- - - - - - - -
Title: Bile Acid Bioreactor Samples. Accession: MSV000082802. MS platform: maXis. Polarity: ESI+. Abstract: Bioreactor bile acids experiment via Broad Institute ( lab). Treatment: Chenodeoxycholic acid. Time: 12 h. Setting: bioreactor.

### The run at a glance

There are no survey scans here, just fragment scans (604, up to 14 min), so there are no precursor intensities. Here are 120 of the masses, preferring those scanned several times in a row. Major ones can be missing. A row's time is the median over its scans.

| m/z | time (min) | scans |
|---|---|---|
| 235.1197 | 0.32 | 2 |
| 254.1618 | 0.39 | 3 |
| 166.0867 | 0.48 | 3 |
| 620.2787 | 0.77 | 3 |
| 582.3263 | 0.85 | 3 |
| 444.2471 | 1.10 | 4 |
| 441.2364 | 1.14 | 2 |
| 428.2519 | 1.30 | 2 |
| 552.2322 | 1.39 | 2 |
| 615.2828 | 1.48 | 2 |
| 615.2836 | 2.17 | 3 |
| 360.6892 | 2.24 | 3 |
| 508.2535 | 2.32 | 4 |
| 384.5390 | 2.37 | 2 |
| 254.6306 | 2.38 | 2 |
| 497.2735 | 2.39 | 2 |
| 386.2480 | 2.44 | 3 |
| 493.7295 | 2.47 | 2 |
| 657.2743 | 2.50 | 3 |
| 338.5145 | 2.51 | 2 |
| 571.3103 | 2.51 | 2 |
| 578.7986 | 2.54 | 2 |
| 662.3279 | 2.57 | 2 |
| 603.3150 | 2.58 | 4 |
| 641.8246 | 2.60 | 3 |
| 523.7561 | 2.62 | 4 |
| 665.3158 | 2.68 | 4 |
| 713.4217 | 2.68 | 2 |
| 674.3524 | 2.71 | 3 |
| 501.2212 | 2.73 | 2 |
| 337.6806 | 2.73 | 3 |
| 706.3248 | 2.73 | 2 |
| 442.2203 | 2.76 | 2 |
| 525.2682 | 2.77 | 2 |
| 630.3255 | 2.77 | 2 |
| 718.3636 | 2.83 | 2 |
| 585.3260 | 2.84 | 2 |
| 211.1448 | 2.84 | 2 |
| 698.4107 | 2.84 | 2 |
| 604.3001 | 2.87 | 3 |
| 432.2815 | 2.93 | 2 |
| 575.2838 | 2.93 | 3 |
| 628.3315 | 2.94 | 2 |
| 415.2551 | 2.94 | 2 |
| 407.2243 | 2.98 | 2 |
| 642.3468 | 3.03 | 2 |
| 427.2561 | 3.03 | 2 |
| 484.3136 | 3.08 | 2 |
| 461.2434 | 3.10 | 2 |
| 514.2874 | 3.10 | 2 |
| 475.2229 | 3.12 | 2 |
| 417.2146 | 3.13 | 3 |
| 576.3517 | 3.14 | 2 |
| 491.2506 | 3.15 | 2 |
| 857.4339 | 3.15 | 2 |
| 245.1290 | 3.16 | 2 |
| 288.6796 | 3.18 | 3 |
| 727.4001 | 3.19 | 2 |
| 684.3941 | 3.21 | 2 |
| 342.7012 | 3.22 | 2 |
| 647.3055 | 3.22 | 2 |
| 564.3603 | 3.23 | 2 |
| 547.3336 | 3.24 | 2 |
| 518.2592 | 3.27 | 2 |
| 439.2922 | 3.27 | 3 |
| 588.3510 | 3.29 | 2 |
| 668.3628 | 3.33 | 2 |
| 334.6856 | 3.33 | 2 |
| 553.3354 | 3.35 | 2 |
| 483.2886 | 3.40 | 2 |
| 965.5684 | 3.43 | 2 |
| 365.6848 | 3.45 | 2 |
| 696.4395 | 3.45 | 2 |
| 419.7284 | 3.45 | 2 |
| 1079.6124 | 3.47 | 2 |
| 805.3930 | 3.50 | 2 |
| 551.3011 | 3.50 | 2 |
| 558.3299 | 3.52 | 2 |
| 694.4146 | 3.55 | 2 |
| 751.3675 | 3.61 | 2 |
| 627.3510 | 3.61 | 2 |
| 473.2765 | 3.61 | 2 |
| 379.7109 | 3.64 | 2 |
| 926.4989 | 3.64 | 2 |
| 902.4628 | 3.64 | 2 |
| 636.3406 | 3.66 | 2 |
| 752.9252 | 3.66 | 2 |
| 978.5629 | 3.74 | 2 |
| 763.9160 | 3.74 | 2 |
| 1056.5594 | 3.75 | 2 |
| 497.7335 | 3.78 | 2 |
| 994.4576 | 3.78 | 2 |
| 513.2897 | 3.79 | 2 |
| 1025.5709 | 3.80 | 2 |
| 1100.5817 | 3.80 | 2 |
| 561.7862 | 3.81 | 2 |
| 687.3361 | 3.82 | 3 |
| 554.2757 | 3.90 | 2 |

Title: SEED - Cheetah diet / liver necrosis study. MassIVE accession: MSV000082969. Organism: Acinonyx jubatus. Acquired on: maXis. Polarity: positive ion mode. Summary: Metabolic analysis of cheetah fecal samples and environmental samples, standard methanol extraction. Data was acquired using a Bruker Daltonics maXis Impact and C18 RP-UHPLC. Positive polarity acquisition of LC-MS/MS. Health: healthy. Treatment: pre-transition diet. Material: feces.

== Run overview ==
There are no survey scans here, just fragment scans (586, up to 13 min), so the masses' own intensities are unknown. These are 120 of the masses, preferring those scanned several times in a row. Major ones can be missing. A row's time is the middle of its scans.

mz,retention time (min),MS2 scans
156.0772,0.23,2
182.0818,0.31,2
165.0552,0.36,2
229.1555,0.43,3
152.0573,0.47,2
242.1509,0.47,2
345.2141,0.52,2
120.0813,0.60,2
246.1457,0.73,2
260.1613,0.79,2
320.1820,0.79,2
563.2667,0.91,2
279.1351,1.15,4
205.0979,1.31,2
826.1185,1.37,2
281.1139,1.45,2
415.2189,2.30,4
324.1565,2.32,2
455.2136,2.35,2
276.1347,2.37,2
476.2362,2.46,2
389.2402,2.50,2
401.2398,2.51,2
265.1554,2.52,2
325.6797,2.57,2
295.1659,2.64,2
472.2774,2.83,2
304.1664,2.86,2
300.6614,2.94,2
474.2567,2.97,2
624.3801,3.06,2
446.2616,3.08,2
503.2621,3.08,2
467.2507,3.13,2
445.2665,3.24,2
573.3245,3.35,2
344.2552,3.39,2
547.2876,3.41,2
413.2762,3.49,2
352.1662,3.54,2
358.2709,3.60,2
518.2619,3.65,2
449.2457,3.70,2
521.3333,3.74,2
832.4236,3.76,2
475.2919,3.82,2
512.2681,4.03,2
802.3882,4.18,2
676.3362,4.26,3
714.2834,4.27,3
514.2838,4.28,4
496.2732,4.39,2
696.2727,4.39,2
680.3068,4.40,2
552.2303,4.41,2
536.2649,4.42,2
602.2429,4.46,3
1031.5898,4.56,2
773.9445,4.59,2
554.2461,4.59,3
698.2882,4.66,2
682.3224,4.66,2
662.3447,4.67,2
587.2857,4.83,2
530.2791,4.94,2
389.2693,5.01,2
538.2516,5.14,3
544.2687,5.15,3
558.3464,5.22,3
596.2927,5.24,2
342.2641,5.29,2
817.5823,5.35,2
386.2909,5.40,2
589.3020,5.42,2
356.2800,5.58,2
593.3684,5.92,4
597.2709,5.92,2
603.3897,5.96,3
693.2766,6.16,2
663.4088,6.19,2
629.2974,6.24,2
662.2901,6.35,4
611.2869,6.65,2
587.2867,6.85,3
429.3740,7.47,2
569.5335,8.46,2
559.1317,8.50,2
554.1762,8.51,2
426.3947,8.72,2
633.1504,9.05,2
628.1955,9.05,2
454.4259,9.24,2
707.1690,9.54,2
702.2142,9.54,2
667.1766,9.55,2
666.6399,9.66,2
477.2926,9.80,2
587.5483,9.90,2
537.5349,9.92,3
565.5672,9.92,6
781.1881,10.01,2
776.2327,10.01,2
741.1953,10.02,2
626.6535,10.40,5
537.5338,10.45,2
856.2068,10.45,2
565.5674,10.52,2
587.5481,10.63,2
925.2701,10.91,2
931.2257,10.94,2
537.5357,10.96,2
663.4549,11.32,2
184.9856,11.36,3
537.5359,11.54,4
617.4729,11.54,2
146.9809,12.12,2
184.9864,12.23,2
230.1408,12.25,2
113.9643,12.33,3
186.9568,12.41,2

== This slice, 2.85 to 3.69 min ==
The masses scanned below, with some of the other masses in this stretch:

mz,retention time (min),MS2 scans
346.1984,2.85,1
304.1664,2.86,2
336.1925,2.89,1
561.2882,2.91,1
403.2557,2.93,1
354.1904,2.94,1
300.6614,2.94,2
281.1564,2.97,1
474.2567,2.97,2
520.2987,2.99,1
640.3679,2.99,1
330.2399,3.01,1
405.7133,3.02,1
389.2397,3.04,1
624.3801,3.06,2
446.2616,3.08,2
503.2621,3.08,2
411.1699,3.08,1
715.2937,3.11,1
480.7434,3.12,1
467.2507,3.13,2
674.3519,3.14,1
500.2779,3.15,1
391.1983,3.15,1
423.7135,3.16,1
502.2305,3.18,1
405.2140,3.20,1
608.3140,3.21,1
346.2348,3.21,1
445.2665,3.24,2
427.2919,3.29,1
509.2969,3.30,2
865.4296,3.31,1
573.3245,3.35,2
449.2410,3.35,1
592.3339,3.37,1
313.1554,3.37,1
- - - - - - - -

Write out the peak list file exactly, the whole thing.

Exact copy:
Title: Bile Acid Bioreactor Samples. Accession: MSV000082802. MS platform: maXis. Polarity: ESI+. Abstract: Bioreactor bile acids experiment via Broad Institute ( lab). Treatment: Chenodeoxycholic acid. Time: 12 h. Setting: bioreactor.

### The run at a glance

There are no survey scans here, just fragment scans (604, up to 14 min), so there are no precursor intensities. Here are 120 of the masses, preferring those scanned several times in a row. Major ones can be missing. A row's time is the median over its scans.

| m/z | time (min) | scans |
|---|---|---|
| 235.1197 | 0.32 | 2 |
| 254.1618 | 0.39 | 3 |
| 166.0867 | 0.48 | 3 |
| 620.2787 | 0.77 | 3 |
| 582.3263 | 0.85 | 3 |
| 444.2471 | 1.10 | 4 |
| 441.2364 | 1.14 | 2 |
| 428.2519 | 1.30 | 2 |
| 552.2322 | 1.39 | 2 |
| 615.2828 | 1.48 | 2 |
| 615.2836 | 2.17 | 3 |
| 360.6892 | 2.24 | 3 |
| 508.2535 | 2.32 | 4 |
| 384.5390 | 2.37 | 2 |
| 254.6306 | 2.38 | 2 |
| 497.2735 | 2.39 | 2 |
| 386.2480 | 2.44 | 3 |
| 493.7295 | 2.47 | 2 |
| 657.2743 | 2.50 | 3 |
| 338.5145 | 2.51 | 2 |
| 571.3103 | 2.51 | 2 |
| 578.7986 | 2.54 | 2 |
| 662.3279 | 2.57 | 2 |
| 603.3150 | 2.58 | 4 |
| 641.8246 | 2.60 | 3 |
| 523.7561 | 2.62 | 4 |
| 665.3158 | 2.68 | 4 |
| 713.4217 | 2.68 | 2 |
| 674.3524 | 2.71 | 3 |
| 501.2212 | 2.73 | 2 |
| 337.6806 | 2.73 | 3 |
| 706.3248 | 2.73 | 2 |
| 442.2203 | 2.76 | 2 |
| 525.2682 | 2.77 | 2 |
| 630.3255 | 2.77 | 2 |
| 718.3636 | 2.83 | 2 |
| 585.3260 | 2.84 | 2 |
| 211.1448 | 2.84 | 2 |
| 698.4107 | 2.84 | 2 |
| 604.3001 | 2.87 | 3 |
| 432.2815 | 2.93 | 2 |
| 575.2838 | 2.93 | 3 |
| 628.3315 | 2.94 | 2 |
| 415.2551 | 2.94 | 2 |
| 407.2243 | 2.98 | 2 |
| 642.3468 | 3.03 | 2 |
| 427.2561 | 3.03 | 2 |
| 484.3136 | 3.08 | 2 |
| 461.2434 | 3.10 | 2 |
| 514.2874 | 3.10 | 2 |
| 475.2229 | 3.12 | 2 |
| 417.2146 | 3.13 | 3 |
| 576.3517 | 3.14 | 2 |
| 491.2506 | 3.15 | 2 |
| 857.4339 | 3.15 | 2 |
| 245.1290 | 3.16 | 2 |
| 288.6796 | 3.18 | 3 |
| 727.4001 | 3.19 | 2 |
| 684.3941 | 3.21 | 2 |
| 342.7012 | 3.22 | 2 |
| 647.3055 | 3.22 | 2 |
| 564.3603 | 3.23 | 2 |
| 547.3336 | 3.24 | 2 |
| 518.2592 | 3.27 | 2 |
| 439.2922 | 3.27 | 3 |
| 588.3510 | 3.29 | 2 |
| 668.3628 | 3.33 | 2 |
| 334.6856 | 3.33 | 2 |
| 553.3354 | 3.35 | 2 |
| 483.2886 | 3.40 | 2 |
| 965.5684 | 3.43 | 2 |
| 365.6848 | 3.45 | 2 |
| 696.4395 | 3.45 | 2 |
| 419.7284 | 3.45 | 2 |
| 1079.6124 | 3.47 | 2 |
| 805.3930 | 3.50 | 2 |
| 551.3011 | 3.50 | 2 |
| 558.3299 | 3.52 | 2 |
| 694.4146 | 3.55 | 2 |
| 751.3675 | 3.61 | 2 |
| 627.3510 | 3.61 | 2 |
| 473.2765 | 3.61 | 2 |
| 379.7109 | 3.64 | 2 |
| 926.4989 | 3.64 | 2 |
| 902.4628 | 3.64 | 2 |
| 636.3406 | 3.66 | 2 |
| 752.9252 | 3.66 | 2 |
| 978.5629 | 3.74 | 2 |
| 763.9160 | 3.74 | 2 |
| 1056.5594 | 3.75 | 2 |
| 497.7335 | 3.78 | 2 |
| 994.4576 | 3.78 | 2 |
| 513.2897 | 3.79 | 2 |
| 1025.5709 | 3.80 | 2 |
| 1100.5817 | 3.80 | 2 |
| 561.7862 | 3.81 | 2 |
| 687.3361 | 3.82 | 3 |
| 554.2757 | 3.90 | 2 |

Title: SEED - Cheetah diet / liver necrosis study. MassIVE accession: MSV000082969. Organism: Acinonyx jubatus. Acquired on: maXis. Polarity: positive ion mode. Summary: Metabolic analysis of cheetah fecal samples and environmental samples, standard methanol extraction. Data was acquired using a Bruker Daltonics maXis Impact and C18 RP-UHPLC. Positive polarity acquisition of LC-MS/MS. Health: healthy. Treatment: pre-transition diet. Material: feces.

== Run overview ==
There are no survey scans here, just fragment scans (586, up to 13 min), so the masses' own intensities are unknown. These are 120 of the masses, preferring those scanned several times in a row. Major ones can be missing. A row's time is the middle of its scans.

mz,retention time (min),MS2 scans
156.0772,0.23,2
182.0818,0.31,2
165.0552,0.36,2
229.1555,0.43,3
152.0573,0.47,2
242.1509,0.47,2
345.2141,0.52,2
120.0813,0.60,2
246.1457,0.73,2
260.1613,0.79,2
320.1820,0.79,2
563.2667,0.91,2
279.1351,1.15,4
205.0979,1.31,2
826.1185,1.37,2
281.1139,1.45,2
415.2189,2.30,4
324.1565,2.32,2
455.2136,2.35,2
276.1347,2.37,2
476.2362,2.46,2
389.2402,2.50,2
401.2398,2.51,2
265.1554,2.52,2
325.6797,2.57,2
295.1659,2.64,2
472.2774,2.83,2
304.1664,2.86,2
300.6614,2.94,2
474.2567,2.97,2
624.3801,3.06,2
446.2616,3.08,2
503.2621,3.08,2
467.2507,3.13,2
445.2665,3.24,2
573.3245,3.35,2
344.2552,3.39,2
547.2876,3.41,2
413.2762,3.49,2
352.1662,3.54,2
358.2709,3.60,2
518.2619,3.65,2
449.2457,3.70,2
521.3333,3.74,2
832.4236,3.76,2
475.2919,3.82,2
512.2681,4.03,2
802.3882,4.18,2
676.3362,4.26,3
714.2834,4.27,3
514.2838,4.28,4
496.2732,4.39,2
696.2727,4.39,2
680.3068,4.40,2
552.2303,4.41,2
536.2649,4.42,2
602.2429,4.46,3
1031.5898,4.56,2
773.9445,4.59,2
554.2461,4.59,3
698.2882,4.66,2
682.3224,4.66,2
662.3447,4.67,2
587.2857,4.83,2
530.2791,4.94,2
389.2693,5.01,2
538.2516,5.14,3
544.2687,5.15,3
558.3464,5.22,3
596.2927,5.24,2
342.2641,5.29,2
817.5823,5.35,2
386.2909,5.40,2
589.3020,5.42,2
356.2800,5.58,2
593.3684,5.92,4
597.2709,5.92,2
603.3897,5.96,3
693.2766,6.16,2
663.4088,6.19,2
629.2974,6.24,2
662.2901,6.35,4
611.2869,6.65,2
587.2867,6.85,3
429.3740,7.47,2
569.5335,8.46,2
559.1317,8.50,2
554.1762,8.51,2
426.3947,8.72,2
633.1504,9.05,2
628.1955,9.05,2
454.4259,9.24,2
707.1690,9.54,2
702.2142,9.54,2
667.1766,9.55,2
666.6399,9.66,2
477.2926,9.80,2
587.5483,9.90,2
537.5349,9.92,3
565.5672,9.92,6
781.1881,10.01,2
776.2327,10.01,2
741.1953,10.02,2
626.6535,10.40,5
537.5338,10.45,2
856.2068,10.45,2
565.5674,10.52,2
587.5481,10.63,2
925.2701,10.91,2
931.2257,10.94,2
537.5357,10.96,2
663.4549,11.32,2
184.9856,11.36,3
537.5359,11.54,4
617.4729,11.54,2
146.9809,12.12,2
184.9864,12.23,2
230.1408,12.25,2
113.9643,12.33,3
186.9568,12.41,2

== This slice, 2.85 to 3.69 min ==
The masses scanned below, with some of the other masses in this stretch:

mz,retention time (min),MS2 scans
346.1984,2.85,1
304.1664,2.86,2
336.1925,2.89,1
561.2882,2.91,1
403.2557,2.93,1
354.1904,2.94,1
300.6614,2.94,2
281.1564,2.97,1
474.2567,2.97,2
520.2987,2.99,1
640.3679,2.99,1
330.2399,3.01,1
405.7133,3.02,1
389.2397,3.04,1
624.3801,3.06,2
446.2616,3.08,2
503.2621,3.08,2
411.1699,3.08,1
715.2937,3.11,1
480.7434,3.12,1
467.2507,3.13,2
674.3519,3.14,1
500.2779,3.15,1
391.1983,3.15,1
423.7135,3.16,1
502.2305,3.18,1
405.2140,3.20,1
608.3140,3.21,1
346.2348,3.21,1
445.2665,3.24,2
427.2919,3.29,1
509.2969,3.30,2
865.4296,3.31,1
573.3245,3.35,2
449.2410,3.35,1
592.3339,3.37,1
313.1554,3.37,1